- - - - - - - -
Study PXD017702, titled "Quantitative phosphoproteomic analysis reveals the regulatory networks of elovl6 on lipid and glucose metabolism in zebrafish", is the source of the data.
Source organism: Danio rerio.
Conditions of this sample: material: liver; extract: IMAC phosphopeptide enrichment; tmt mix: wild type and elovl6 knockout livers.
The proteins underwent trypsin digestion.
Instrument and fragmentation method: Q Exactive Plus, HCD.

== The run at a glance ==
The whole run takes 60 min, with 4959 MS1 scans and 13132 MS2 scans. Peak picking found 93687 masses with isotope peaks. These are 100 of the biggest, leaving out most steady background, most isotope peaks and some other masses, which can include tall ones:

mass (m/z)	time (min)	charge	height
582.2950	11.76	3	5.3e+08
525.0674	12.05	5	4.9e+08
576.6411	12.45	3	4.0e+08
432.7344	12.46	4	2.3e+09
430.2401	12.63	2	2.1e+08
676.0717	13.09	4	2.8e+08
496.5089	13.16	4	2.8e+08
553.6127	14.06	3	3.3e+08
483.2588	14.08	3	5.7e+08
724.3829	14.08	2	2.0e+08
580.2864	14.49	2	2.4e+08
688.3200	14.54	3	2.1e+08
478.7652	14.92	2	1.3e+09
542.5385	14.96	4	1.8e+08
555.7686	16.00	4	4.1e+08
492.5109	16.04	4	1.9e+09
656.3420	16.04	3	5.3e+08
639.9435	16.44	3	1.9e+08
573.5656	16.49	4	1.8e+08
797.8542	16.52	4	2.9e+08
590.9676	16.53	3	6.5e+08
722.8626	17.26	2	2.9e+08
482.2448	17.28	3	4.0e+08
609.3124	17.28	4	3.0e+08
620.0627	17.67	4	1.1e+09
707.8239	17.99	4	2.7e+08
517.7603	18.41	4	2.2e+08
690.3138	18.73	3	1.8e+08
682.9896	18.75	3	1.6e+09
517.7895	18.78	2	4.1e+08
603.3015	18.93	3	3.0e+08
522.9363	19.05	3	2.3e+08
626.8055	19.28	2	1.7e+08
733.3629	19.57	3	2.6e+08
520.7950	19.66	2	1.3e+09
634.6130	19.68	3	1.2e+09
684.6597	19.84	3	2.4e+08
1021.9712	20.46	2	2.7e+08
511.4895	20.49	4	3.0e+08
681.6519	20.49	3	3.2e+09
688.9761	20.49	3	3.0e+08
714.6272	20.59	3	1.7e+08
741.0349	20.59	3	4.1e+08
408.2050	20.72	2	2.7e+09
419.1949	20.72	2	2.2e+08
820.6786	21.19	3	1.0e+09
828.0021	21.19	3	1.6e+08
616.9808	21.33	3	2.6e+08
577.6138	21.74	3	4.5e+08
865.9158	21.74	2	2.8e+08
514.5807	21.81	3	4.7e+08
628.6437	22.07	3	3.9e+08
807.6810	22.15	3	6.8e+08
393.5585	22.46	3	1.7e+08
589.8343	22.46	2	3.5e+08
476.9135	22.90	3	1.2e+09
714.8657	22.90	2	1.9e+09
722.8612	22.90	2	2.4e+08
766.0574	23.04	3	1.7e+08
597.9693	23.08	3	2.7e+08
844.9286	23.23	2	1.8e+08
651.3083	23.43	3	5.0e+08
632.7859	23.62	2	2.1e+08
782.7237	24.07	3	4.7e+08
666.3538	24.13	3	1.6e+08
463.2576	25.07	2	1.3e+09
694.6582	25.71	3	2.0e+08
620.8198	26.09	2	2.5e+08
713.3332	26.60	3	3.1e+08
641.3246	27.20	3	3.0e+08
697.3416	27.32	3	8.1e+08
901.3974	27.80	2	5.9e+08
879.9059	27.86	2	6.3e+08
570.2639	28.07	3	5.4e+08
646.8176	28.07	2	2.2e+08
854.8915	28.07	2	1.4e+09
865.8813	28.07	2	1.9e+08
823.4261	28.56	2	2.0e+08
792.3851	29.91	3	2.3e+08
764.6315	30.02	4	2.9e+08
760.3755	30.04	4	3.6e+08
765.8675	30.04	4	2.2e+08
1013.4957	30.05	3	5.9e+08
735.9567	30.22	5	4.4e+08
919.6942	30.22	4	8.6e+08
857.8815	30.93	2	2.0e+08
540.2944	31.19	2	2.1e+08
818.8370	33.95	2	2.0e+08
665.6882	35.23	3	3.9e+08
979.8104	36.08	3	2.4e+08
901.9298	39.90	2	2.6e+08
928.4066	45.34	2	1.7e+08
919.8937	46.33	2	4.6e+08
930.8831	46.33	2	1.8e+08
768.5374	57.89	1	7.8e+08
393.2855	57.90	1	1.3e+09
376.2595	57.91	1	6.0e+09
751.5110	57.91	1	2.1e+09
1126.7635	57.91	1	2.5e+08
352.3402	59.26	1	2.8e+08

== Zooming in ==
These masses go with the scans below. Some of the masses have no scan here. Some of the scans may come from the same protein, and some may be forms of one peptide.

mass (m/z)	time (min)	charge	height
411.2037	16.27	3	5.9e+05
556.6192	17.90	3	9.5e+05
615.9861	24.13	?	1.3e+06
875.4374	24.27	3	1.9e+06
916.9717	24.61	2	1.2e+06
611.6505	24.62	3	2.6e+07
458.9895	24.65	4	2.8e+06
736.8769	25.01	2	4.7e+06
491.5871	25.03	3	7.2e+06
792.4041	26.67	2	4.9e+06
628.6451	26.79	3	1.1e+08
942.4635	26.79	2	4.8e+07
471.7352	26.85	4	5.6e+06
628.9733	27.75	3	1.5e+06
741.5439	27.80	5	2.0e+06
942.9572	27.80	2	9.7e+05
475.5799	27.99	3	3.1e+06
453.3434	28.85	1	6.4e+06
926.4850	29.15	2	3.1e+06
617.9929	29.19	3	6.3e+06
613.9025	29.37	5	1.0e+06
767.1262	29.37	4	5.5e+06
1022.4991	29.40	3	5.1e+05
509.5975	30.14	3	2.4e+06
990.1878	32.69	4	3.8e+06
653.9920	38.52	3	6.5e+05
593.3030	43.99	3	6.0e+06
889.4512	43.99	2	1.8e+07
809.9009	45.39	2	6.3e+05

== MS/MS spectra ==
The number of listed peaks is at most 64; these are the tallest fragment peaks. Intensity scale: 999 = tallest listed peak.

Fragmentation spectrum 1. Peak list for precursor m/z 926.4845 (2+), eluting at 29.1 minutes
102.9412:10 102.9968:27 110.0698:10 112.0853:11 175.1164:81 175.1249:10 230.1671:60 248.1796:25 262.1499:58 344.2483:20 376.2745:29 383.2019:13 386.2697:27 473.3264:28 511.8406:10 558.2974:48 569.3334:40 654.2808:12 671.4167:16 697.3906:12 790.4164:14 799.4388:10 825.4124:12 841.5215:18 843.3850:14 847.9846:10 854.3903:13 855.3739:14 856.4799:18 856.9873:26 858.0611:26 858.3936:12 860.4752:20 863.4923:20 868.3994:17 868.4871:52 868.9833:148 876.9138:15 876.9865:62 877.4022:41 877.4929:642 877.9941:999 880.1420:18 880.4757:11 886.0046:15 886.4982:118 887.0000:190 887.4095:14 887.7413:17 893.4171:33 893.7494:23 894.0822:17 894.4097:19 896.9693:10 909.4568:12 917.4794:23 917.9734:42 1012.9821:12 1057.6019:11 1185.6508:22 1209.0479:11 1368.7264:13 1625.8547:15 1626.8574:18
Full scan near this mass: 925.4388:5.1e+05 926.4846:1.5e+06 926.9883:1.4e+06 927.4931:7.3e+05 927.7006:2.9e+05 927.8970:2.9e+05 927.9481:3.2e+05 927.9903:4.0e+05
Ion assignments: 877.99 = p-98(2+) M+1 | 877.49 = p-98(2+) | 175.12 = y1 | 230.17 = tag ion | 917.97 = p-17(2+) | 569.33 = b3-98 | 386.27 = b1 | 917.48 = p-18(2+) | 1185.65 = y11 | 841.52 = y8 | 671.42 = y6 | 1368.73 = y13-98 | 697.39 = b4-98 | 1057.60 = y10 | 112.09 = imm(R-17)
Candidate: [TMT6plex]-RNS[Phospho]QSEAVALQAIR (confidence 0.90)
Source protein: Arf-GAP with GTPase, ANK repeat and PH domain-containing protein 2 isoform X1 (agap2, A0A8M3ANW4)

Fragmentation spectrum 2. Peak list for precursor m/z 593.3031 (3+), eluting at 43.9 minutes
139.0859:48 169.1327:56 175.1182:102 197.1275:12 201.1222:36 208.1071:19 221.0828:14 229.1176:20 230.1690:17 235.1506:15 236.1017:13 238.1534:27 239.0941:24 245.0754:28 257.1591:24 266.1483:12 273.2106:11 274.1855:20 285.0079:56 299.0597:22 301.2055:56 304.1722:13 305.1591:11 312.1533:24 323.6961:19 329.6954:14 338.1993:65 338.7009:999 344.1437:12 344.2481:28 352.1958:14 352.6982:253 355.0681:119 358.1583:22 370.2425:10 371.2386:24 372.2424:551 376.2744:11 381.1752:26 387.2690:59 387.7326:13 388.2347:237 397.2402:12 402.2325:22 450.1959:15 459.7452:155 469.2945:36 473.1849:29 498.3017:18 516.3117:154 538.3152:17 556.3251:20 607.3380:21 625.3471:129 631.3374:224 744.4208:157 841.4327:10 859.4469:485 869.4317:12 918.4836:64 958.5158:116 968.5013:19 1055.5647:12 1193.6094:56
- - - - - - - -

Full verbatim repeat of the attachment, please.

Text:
Study PXD017702, titled "Quantitative phosphoproteomic analysis reveals the regulatory networks of elovl6 on lipid and glucose metabolism in zebrafish", is the source of the data.
Source organism: Danio rerio.
Conditions of this sample: material: liver; extract: IMAC phosphopeptide enrichment; tmt mix: wild type and elovl6 knockout livers.
The proteins underwent trypsin digestion.
Instrument and fragmentation method: Q Exactive Plus, HCD.

== The run at a glance ==
The whole run takes 60 min, with 4959 MS1 scans and 13132 MS2 scans. Peak picking found 93687 masses with isotope peaks. These are 100 of the biggest, leaving out most steady background, most isotope peaks and some other masses, which can include tall ones:

mass (m/z)	time (min)	charge	height
582.2950	11.76	3	5.3e+08
525.0674	12.05	5	4.9e+08
576.6411	12.45	3	4.0e+08
432.7344	12.46	4	2.3e+09
430.2401	12.63	2	2.1e+08
676.0717	13.09	4	2.8e+08
496.5089	13.16	4	2.8e+08
553.6127	14.06	3	3.3e+08
483.2588	14.08	3	5.7e+08
724.3829	14.08	2	2.0e+08
580.2864	14.49	2	2.4e+08
688.3200	14.54	3	2.1e+08
478.7652	14.92	2	1.3e+09
542.5385	14.96	4	1.8e+08
555.7686	16.00	4	4.1e+08
492.5109	16.04	4	1.9e+09
656.3420	16.04	3	5.3e+08
639.9435	16.44	3	1.9e+08
573.5656	16.49	4	1.8e+08
797.8542	16.52	4	2.9e+08
590.9676	16.53	3	6.5e+08
722.8626	17.26	2	2.9e+08
482.2448	17.28	3	4.0e+08
609.3124	17.28	4	3.0e+08
620.0627	17.67	4	1.1e+09
707.8239	17.99	4	2.7e+08
517.7603	18.41	4	2.2e+08
690.3138	18.73	3	1.8e+08
682.9896	18.75	3	1.6e+09
517.7895	18.78	2	4.1e+08
603.3015	18.93	3	3.0e+08
522.9363	19.05	3	2.3e+08
626.8055	19.28	2	1.7e+08
733.3629	19.57	3	2.6e+08
520.7950	19.66	2	1.3e+09
634.6130	19.68	3	1.2e+09
684.6597	19.84	3	2.4e+08
1021.9712	20.46	2	2.7e+08
511.4895	20.49	4	3.0e+08
681.6519	20.49	3	3.2e+09
688.9761	20.49	3	3.0e+08
714.6272	20.59	3	1.7e+08
741.0349	20.59	3	4.1e+08
408.2050	20.72	2	2.7e+09
419.1949	20.72	2	2.2e+08
820.6786	21.19	3	1.0e+09
828.0021	21.19	3	1.6e+08
616.9808	21.33	3	2.6e+08
577.6138	21.74	3	4.5e+08
865.9158	21.74	2	2.8e+08
514.5807	21.81	3	4.7e+08
628.6437	22.07	3	3.9e+08
807.6810	22.15	3	6.8e+08
393.5585	22.46	3	1.7e+08
589.8343	22.46	2	3.5e+08
476.9135	22.90	3	1.2e+09
714.8657	22.90	2	1.9e+09
722.8612	22.90	2	2.4e+08
766.0574	23.04	3	1.7e+08
597.9693	23.08	3	2.7e+08
844.9286	23.23	2	1.8e+08
651.3083	23.43	3	5.0e+08
632.7859	23.62	2	2.1e+08
782.7237	24.07	3	4.7e+08
666.3538	24.13	3	1.6e+08
463.2576	25.07	2	1.3e+09
694.6582	25.71	3	2.0e+08
620.8198	26.09	2	2.5e+08
713.3332	26.60	3	3.1e+08
641.3246	27.20	3	3.0e+08
697.3416	27.32	3	8.1e+08
901.3974	27.80	2	5.9e+08
879.9059	27.86	2	6.3e+08
570.2639	28.07	3	5.4e+08
646.8176	28.07	2	2.2e+08
854.8915	28.07	2	1.4e+09
865.8813	28.07	2	1.9e+08
823.4261	28.56	2	2.0e+08
792.3851	29.91	3	2.3e+08
764.6315	30.02	4	2.9e+08
760.3755	30.04	4	3.6e+08
765.8675	30.04	4	2.2e+08
1013.4957	30.05	3	5.9e+08
735.9567	30.22	5	4.4e+08
919.6942	30.22	4	8.6e+08
857.8815	30.93	2	2.0e+08
540.2944	31.19	2	2.1e+08
818.8370	33.95	2	2.0e+08
665.6882	35.23	3	3.9e+08
979.8104	36.08	3	2.4e+08
901.9298	39.90	2	2.6e+08
928.4066	45.34	2	1.7e+08
919.8937	46.33	2	4.6e+08
930.8831	46.33	2	1.8e+08
768.5374	57.89	1	7.8e+08
393.2855	57.90	1	1.3e+09
376.2595	57.91	1	6.0e+09
751.5110	57.91	1	2.1e+09
1126.7635	57.91	1	2.5e+08
352.3402	59.26	1	2.8e+08

== Zooming in ==
These masses go with the scans below. Some of the masses have no scan here. Some of the scans may come from the same protein, and some may be forms of one peptide.

mass (m/z)	time (min)	charge	height
411.2037	16.27	3	5.9e+05
556.6192	17.90	3	9.5e+05
615.9861	24.13	?	1.3e+06
875.4374	24.27	3	1.9e+06
916.9717	24.61	2	1.2e+06
611.6505	24.62	3	2.6e+07
458.9895	24.65	4	2.8e+06
736.8769	25.01	2	4.7e+06
491.5871	25.03	3	7.2e+06
792.4041	26.67	2	4.9e+06
628.6451	26.79	3	1.1e+08
942.4635	26.79	2	4.8e+07
471.7352	26.85	4	5.6e+06
628.9733	27.75	3	1.5e+06
741.5439	27.80	5	2.0e+06
942.9572	27.80	2	9.7e+05
475.5799	27.99	3	3.1e+06
453.3434	28.85	1	6.4e+06
926.4850	29.15	2	3.1e+06
617.9929	29.19	3	6.3e+06
613.9025	29.37	5	1.0e+06
767.1262	29.37	4	5.5e+06
1022.4991	29.40	3	5.1e+05
509.5975	30.14	3	2.4e+06
990.1878	32.69	4	3.8e+06
653.9920	38.52	3	6.5e+05
593.3030	43.99	3	6.0e+06
889.4512	43.99	2	1.8e+07
809.9009	45.39	2	6.3e+05

== MS/MS spectra ==
The number of listed peaks is at most 64; these are the tallest fragment peaks. Intensity scale: 999 = tallest listed peak.

Fragmentation spectrum 1. Peak list for precursor m/z 926.4845 (2+), eluting at 29.1 minutes
102.9412:10 102.9968:27 110.0698:10 112.0853:11 175.1164:81 175.1249:10 230.1671:60 248.1796:25 262.1499:58 344.2483:20 376.2745:29 383.2019:13 386.2697:27 473.3264:28 511.8406:10 558.2974:48 569.3334:40 654.2808:12 671.4167:16 697.3906:12 790.4164:14 799.4388:10 825.4124:12 841.5215:18 843.3850:14 847.9846:10 854.3903:13 855.3739:14 856.4799:18 856.9873:26 858.0611:26 858.3936:12 860.4752:20 863.4923:20 868.3994:17 868.4871:52 868.9833:148 876.9138:15 876.9865:62 877.4022:41 877.4929:642 877.9941:999 880.1420:18 880.4757:11 886.0046:15 886.4982:118 887.0000:190 887.4095:14 887.7413:17 893.4171:33 893.7494:23 894.0822:17 894.4097:19 896.9693:10 909.4568:12 917.4794:23 917.9734:42 1012.9821:12 1057.6019:11 1185.6508:22 1209.0479:11 1368.7264:13 1625.8547:15 1626.8574:18
Full scan near this mass: 925.4388:5.1e+05 926.4846:1.5e+06 926.9883:1.4e+06 927.4931:7.3e+05 927.7006:2.9e+05 927.8970:2.9e+05 927.9481:3.2e+05 927.9903:4.0e+05
Ion assignments: 877.99 = p-98(2+) M+1 | 877.49 = p-98(2+) | 175.12 = y1 | 230.17 = tag ion | 917.97 = p-17(2+) | 569.33 = b3-98 | 386.27 = b1 | 917.48 = p-18(2+) | 1185.65 = y11 | 841.52 = y8 | 671.42 = y6 | 1368.73 = y13-98 | 697.39 = b4-98 | 1057.60 = y10 | 112.09 = imm(R-17)
Candidate: [TMT6plex]-RNS[Phospho]QSEAVALQAIR (confidence 0.90)
Source protein: Arf-GAP with GTPase, ANK repeat and PH domain-containing protein 2 isoform X1 (agap2, A0A8M3ANW4)

Fragmentation spectrum 2. Peak list for precursor m/z 593.3031 (3+), eluting at 43.9 minutes
139.0859:48 169.1327:56 175.1182:102 197.1275:12 201.1222:36 208.1071:19 221.0828:14 229.1176:20 230.1690:17 235.1506:15 236.1017:13 238.1534:27 239.0941:24 245.0754:28 257.1591:24 266.1483:12 273.2106:11 274.1855:20 285.0079:56 299.0597:22 301.2055:56 304.1722:13 305.1591:11 312.1533:24 323.6961:19 329.6954:14 338.1993:65 338.7009:999 344.1437:12 344.2481:28 352.1958:14 352.6982:253 355.0681:119 358.1583:22 370.2425:10 371.2386:24 372.2424:551 376.2744:11 381.1752:26 387.2690:59 387.7326:13 388.2347:237 397.2402:12 402.2325:22 450.1959:15 459.7452:155 469.2945:36 473.1849:29 498.3017:18 516.3117:154 538.3152:17 556.3251:20 607.3380:21 625.3471:129 631.3374:224 744.4208:157 841.4327:10 859.4469:485 869.4317:12 918.4836:64 958.5158:116 968.5013:19 1055.5647:12 1193.6094:56